I’ve just returned from a trip south of the equator, where seasons are topsy-turvy and the attendant winter weather cool and balmy.
So it was with particular awareness that I stepped off the airplane at Louis Armstrong Airport last week and felt that quintessential New Orleans re-entry. You know it. One step onto the jetway and a warm, moist blanket of Big Easy air embraces you like a hot sauna.
That acute awareness of the dog days of a New Orleans summer sparked contemplation of life here versus elsewhere. Of life now versus before. How do we survive? And how did our ancestors manage it, in times bereft of backyard swimming pools and Sno cones?
We may sweat the summers, but surely it was more demanding in days gone by. My kids don’t recall life before computer, cell phone, microwave oven or Instagram. So however would they cope without air conditioning?
In a lighthearted attempt to turn down the heat (at least mentally), I give you a few modern inventions that have indelibly changed summer life in New Orleans as we once knew it.
OK, let’s start with the obvious. Growing up in the late ‘50s and ‘60s, I can (barely) recall Life BAC. Back then, the background soundtrack to summer was the whir of an electric fan, and all four windows in family sedans were on permanent roll-down. I recall a road trip to California, circa 1958, with one of the country’s first portable air-conditioners attached clumsily to our front passenger-side door (my dad always did love gadgets). With the advent of universal AC, we saw a decline in the time-honored Southern pastime of stoop-sitting, but gained a certain measure of warm-weather composure. Of course, the constant revolving door from 68-degree retail spaces to 98-degree outdoor ones makes summer, rather than winter, our colds season.
Sunglasses Curiously, sunglasses became popular in the 1920s not as protection against the sun, or its ultraviolet rays, but with Hollywood stars who wanted to hide their identities from fans (thank you, Wikipedia). Sam Foster sold the first pair of popular shades in 1929 on the boardwalk in Atlantic City, N.J., and within a decade, America had caught on, with 20 million pairs sold in the U.S. in 1937. Nowadays, we know that sunglasses are important to block UV exposure – and New Orleans , according to WebMD, is one of the top five cities nationwide for days with extreme UV levels, at 163 per year (after San Juan, Honolulu, Miami and Tampa Bay). Ostensibly, we all see better now, thanks to our shades.
It was a New Orleanian, Ruth Benerito (aka Dr. Ruth), who saved not only the U.S. cotton industry, but also those of us who must wear breathable fibers in 100-degree weather and don’t want to heat up the iron to do so. In the 1960s, the U.S. public embraced such cutting-edge blends as polyester and rayon for their easy care. But in sun-soaked climes like ours, cotton was kinder. Dr. Ruth, who owned some 55 patents, was working at the USDA lab in New Orleans in the 1950s when she came up with a way to treat cotton in a process called crosslinking to make it wrinkle-free.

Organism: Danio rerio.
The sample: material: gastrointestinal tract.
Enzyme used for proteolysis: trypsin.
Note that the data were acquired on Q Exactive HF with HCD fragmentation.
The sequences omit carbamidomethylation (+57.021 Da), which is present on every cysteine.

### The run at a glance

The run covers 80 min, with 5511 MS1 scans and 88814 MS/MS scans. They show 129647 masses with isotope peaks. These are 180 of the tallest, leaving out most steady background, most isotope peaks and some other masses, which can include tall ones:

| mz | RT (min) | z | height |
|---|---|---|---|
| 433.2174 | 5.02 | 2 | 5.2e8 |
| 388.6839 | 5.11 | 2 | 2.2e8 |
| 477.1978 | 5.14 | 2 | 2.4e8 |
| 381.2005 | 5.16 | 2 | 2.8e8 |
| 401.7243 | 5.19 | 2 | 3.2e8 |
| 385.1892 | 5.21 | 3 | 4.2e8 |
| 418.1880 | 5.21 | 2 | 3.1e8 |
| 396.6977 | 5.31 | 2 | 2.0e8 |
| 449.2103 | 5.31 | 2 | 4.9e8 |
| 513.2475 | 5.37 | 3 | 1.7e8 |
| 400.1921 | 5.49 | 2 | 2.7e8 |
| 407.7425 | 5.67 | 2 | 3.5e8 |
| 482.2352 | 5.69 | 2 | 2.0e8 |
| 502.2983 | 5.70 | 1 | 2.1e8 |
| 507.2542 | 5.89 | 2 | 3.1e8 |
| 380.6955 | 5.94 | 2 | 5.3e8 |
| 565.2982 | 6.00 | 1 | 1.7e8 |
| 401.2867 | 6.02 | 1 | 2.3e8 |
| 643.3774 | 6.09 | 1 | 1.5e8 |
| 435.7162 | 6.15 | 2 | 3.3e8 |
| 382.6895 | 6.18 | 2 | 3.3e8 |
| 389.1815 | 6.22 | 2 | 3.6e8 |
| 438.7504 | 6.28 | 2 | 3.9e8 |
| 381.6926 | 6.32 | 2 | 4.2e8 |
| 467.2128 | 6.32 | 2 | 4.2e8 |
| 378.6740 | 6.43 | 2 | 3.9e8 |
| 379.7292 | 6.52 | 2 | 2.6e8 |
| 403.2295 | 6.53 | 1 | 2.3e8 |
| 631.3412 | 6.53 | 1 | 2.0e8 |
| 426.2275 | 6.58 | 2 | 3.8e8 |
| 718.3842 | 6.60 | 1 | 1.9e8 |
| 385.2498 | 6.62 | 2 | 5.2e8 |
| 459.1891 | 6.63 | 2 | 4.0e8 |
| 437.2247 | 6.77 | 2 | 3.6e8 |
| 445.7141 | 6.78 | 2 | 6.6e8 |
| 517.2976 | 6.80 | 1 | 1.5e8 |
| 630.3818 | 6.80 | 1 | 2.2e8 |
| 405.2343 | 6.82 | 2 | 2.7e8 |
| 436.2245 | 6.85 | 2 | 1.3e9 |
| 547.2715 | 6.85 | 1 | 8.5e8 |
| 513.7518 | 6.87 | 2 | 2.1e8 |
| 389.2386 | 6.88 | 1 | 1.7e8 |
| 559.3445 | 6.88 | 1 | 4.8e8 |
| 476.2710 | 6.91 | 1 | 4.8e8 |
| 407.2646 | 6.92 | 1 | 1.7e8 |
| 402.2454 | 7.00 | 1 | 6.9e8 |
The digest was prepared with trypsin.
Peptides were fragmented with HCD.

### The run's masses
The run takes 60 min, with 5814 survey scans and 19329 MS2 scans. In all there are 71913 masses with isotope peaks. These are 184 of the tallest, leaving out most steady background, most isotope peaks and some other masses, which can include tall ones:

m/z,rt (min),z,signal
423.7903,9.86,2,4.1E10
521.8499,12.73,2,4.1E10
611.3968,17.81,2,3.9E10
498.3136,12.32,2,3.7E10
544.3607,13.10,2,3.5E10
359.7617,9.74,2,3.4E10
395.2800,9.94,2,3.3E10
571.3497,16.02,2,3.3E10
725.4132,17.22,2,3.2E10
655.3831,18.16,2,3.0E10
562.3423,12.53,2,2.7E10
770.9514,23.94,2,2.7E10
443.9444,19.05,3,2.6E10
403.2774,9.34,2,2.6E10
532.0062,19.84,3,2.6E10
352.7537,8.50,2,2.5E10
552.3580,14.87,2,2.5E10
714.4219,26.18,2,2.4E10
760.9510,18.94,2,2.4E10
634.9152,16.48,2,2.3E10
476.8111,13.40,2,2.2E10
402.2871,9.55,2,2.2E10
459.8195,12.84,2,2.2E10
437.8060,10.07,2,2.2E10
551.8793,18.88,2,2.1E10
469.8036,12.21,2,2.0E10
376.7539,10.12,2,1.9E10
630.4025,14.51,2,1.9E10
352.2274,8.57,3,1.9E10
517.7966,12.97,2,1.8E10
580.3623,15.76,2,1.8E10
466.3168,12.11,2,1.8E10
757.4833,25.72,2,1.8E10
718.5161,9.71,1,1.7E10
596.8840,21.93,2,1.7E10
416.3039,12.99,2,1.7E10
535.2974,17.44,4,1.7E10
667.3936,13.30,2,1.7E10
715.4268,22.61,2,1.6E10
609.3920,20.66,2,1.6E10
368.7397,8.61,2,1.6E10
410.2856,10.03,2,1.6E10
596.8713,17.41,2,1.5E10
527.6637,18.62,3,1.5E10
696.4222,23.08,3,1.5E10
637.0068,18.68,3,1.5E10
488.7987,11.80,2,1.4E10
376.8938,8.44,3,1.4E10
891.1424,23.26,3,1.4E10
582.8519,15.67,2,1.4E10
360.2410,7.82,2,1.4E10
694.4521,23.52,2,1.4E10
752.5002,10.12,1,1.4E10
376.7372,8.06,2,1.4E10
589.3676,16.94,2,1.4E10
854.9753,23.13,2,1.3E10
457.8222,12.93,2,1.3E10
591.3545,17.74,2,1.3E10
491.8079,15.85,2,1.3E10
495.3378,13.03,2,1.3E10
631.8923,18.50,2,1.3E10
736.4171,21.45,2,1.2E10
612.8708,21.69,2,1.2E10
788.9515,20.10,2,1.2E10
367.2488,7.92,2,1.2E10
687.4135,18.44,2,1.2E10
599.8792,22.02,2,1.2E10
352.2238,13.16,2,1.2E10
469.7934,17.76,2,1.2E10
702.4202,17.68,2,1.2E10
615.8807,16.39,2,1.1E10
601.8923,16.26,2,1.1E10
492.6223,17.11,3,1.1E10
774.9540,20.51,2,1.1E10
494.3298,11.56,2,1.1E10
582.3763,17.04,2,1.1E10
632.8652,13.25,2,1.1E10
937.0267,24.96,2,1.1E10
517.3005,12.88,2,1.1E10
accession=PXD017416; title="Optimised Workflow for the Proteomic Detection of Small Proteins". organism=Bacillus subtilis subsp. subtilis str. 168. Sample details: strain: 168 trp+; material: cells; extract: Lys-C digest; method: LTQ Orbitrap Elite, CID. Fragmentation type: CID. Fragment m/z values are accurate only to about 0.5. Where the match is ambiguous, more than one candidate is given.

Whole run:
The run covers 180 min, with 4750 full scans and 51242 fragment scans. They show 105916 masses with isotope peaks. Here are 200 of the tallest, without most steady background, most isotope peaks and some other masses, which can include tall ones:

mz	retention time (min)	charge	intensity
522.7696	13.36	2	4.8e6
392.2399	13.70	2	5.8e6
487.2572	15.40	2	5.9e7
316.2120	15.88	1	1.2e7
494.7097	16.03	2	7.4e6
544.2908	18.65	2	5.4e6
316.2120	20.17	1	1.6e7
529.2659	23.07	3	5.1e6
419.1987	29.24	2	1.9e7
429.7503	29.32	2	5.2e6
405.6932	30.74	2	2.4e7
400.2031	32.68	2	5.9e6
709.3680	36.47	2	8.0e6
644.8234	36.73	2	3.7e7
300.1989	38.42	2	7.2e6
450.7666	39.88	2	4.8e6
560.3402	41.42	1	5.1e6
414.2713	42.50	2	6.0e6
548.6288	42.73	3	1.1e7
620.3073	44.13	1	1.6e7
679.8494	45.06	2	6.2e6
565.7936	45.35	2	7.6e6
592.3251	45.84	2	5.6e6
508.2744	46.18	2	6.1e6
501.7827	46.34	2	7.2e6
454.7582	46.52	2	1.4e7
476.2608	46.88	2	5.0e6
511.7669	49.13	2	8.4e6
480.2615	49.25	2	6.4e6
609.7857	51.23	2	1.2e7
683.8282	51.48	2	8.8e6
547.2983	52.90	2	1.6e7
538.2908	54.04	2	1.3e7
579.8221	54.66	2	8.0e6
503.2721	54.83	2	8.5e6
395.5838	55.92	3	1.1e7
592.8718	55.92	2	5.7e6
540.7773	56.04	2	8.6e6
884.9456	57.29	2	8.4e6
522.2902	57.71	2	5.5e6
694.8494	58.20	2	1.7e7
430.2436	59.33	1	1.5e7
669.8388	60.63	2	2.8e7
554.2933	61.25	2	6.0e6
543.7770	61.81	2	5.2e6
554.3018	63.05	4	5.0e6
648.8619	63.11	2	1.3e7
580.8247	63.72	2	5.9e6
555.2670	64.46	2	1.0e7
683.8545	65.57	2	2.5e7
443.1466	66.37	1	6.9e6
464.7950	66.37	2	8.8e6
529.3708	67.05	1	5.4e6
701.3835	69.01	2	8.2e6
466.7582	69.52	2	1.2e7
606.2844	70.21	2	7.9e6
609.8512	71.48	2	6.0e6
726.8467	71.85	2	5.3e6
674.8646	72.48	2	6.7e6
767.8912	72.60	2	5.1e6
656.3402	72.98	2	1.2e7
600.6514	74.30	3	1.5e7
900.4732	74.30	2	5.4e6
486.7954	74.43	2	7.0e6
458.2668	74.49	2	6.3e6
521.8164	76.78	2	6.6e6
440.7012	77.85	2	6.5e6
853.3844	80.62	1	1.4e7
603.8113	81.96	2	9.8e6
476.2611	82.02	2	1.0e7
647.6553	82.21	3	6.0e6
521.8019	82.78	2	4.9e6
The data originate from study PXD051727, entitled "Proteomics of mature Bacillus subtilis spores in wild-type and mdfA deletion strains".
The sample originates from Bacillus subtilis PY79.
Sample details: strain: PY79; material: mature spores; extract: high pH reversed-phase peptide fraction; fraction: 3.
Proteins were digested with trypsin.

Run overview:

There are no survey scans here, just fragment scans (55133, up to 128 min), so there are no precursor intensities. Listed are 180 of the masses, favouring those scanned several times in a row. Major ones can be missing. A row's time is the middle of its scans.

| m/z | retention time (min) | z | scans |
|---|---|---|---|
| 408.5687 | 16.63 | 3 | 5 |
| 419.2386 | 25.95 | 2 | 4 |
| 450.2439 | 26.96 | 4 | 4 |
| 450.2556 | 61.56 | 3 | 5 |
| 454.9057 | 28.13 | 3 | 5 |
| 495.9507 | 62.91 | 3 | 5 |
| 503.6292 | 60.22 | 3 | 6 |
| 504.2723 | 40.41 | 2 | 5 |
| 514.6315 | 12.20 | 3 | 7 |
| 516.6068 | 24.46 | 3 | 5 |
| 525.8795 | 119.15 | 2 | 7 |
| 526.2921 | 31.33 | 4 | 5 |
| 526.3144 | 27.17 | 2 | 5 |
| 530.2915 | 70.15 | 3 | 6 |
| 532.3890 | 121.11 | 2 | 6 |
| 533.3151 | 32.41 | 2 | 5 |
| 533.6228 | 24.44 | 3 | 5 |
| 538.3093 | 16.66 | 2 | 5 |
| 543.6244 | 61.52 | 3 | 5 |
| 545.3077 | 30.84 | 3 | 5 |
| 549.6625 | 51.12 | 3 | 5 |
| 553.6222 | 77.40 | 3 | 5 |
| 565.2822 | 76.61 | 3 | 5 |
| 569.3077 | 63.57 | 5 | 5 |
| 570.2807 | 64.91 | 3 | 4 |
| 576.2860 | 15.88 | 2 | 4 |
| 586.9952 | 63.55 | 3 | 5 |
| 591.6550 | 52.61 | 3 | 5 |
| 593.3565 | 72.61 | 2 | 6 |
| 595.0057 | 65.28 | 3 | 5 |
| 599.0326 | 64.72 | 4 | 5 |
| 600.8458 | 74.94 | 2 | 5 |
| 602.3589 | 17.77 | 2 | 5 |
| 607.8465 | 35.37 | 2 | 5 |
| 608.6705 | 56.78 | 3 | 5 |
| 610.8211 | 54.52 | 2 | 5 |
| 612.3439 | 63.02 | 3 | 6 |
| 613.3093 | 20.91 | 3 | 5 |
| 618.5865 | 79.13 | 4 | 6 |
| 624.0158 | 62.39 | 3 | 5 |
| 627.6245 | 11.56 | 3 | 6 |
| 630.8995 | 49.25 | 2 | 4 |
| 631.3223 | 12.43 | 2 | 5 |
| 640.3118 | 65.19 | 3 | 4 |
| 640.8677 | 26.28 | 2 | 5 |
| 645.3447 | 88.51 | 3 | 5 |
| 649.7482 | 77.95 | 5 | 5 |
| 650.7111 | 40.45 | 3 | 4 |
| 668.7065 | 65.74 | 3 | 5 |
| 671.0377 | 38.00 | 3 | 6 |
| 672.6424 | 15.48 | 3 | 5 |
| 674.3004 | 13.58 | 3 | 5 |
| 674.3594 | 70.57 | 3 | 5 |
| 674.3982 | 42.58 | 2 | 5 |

And, while we’re at it, seersucker
So uniquely New Orleans, that seersucker. Although, according to some sources, this cotton fabric has Brit written all over it: Seersucker once was popular in hot British colonial climes like India. The U.S. Senate website, however, maintains that it was a New Orleans clothier in 1907 who made summer wear forever more comfortable by designing the seersucker suit. And, according to this online source, Mississippi senator Trent Lott introduced an annual Seersucker Thursday each June among Congressmen (and women). Whatever its derivation, seersucker is woven so that the threads bunch together, giving the fabric a wrinkled look but causing it to be mostly held away from the skin, allowing heat dissipation and air circulation. That means it also doesn’t need ironing (see wrinkle-free cotton, above).
Who could get through a New Orleans summer without an occasional scoop of shaved ice and flavorings? And, while snow-balls trace their roots to mid-19th century northern ice routes, the sno-cone is a uniquely New Orleans confection. Its finely shaved ice is thinner and fluffier than its coarser and crunchier northern counterpart. The earliest prototypes are Hansen’s Sno-Bliz and SnoWizard, both still operating. Don’t try summer without them.
Specifically, a Sazerac. Invented in the mid-1800s at the Sazerac Coffee House in New Orleans, this iconic Southern drink (the city’s – and, some argue, the nation’s — first cocktail concoction) combines rye whiskey, sugar, bitters and a few drops of absinthe. So why is this a great intervention for a steamy summer day? It’s the essence of anise in the absinthe, which cools you down.
That is an explanation — and an excuse — that may well get me through July.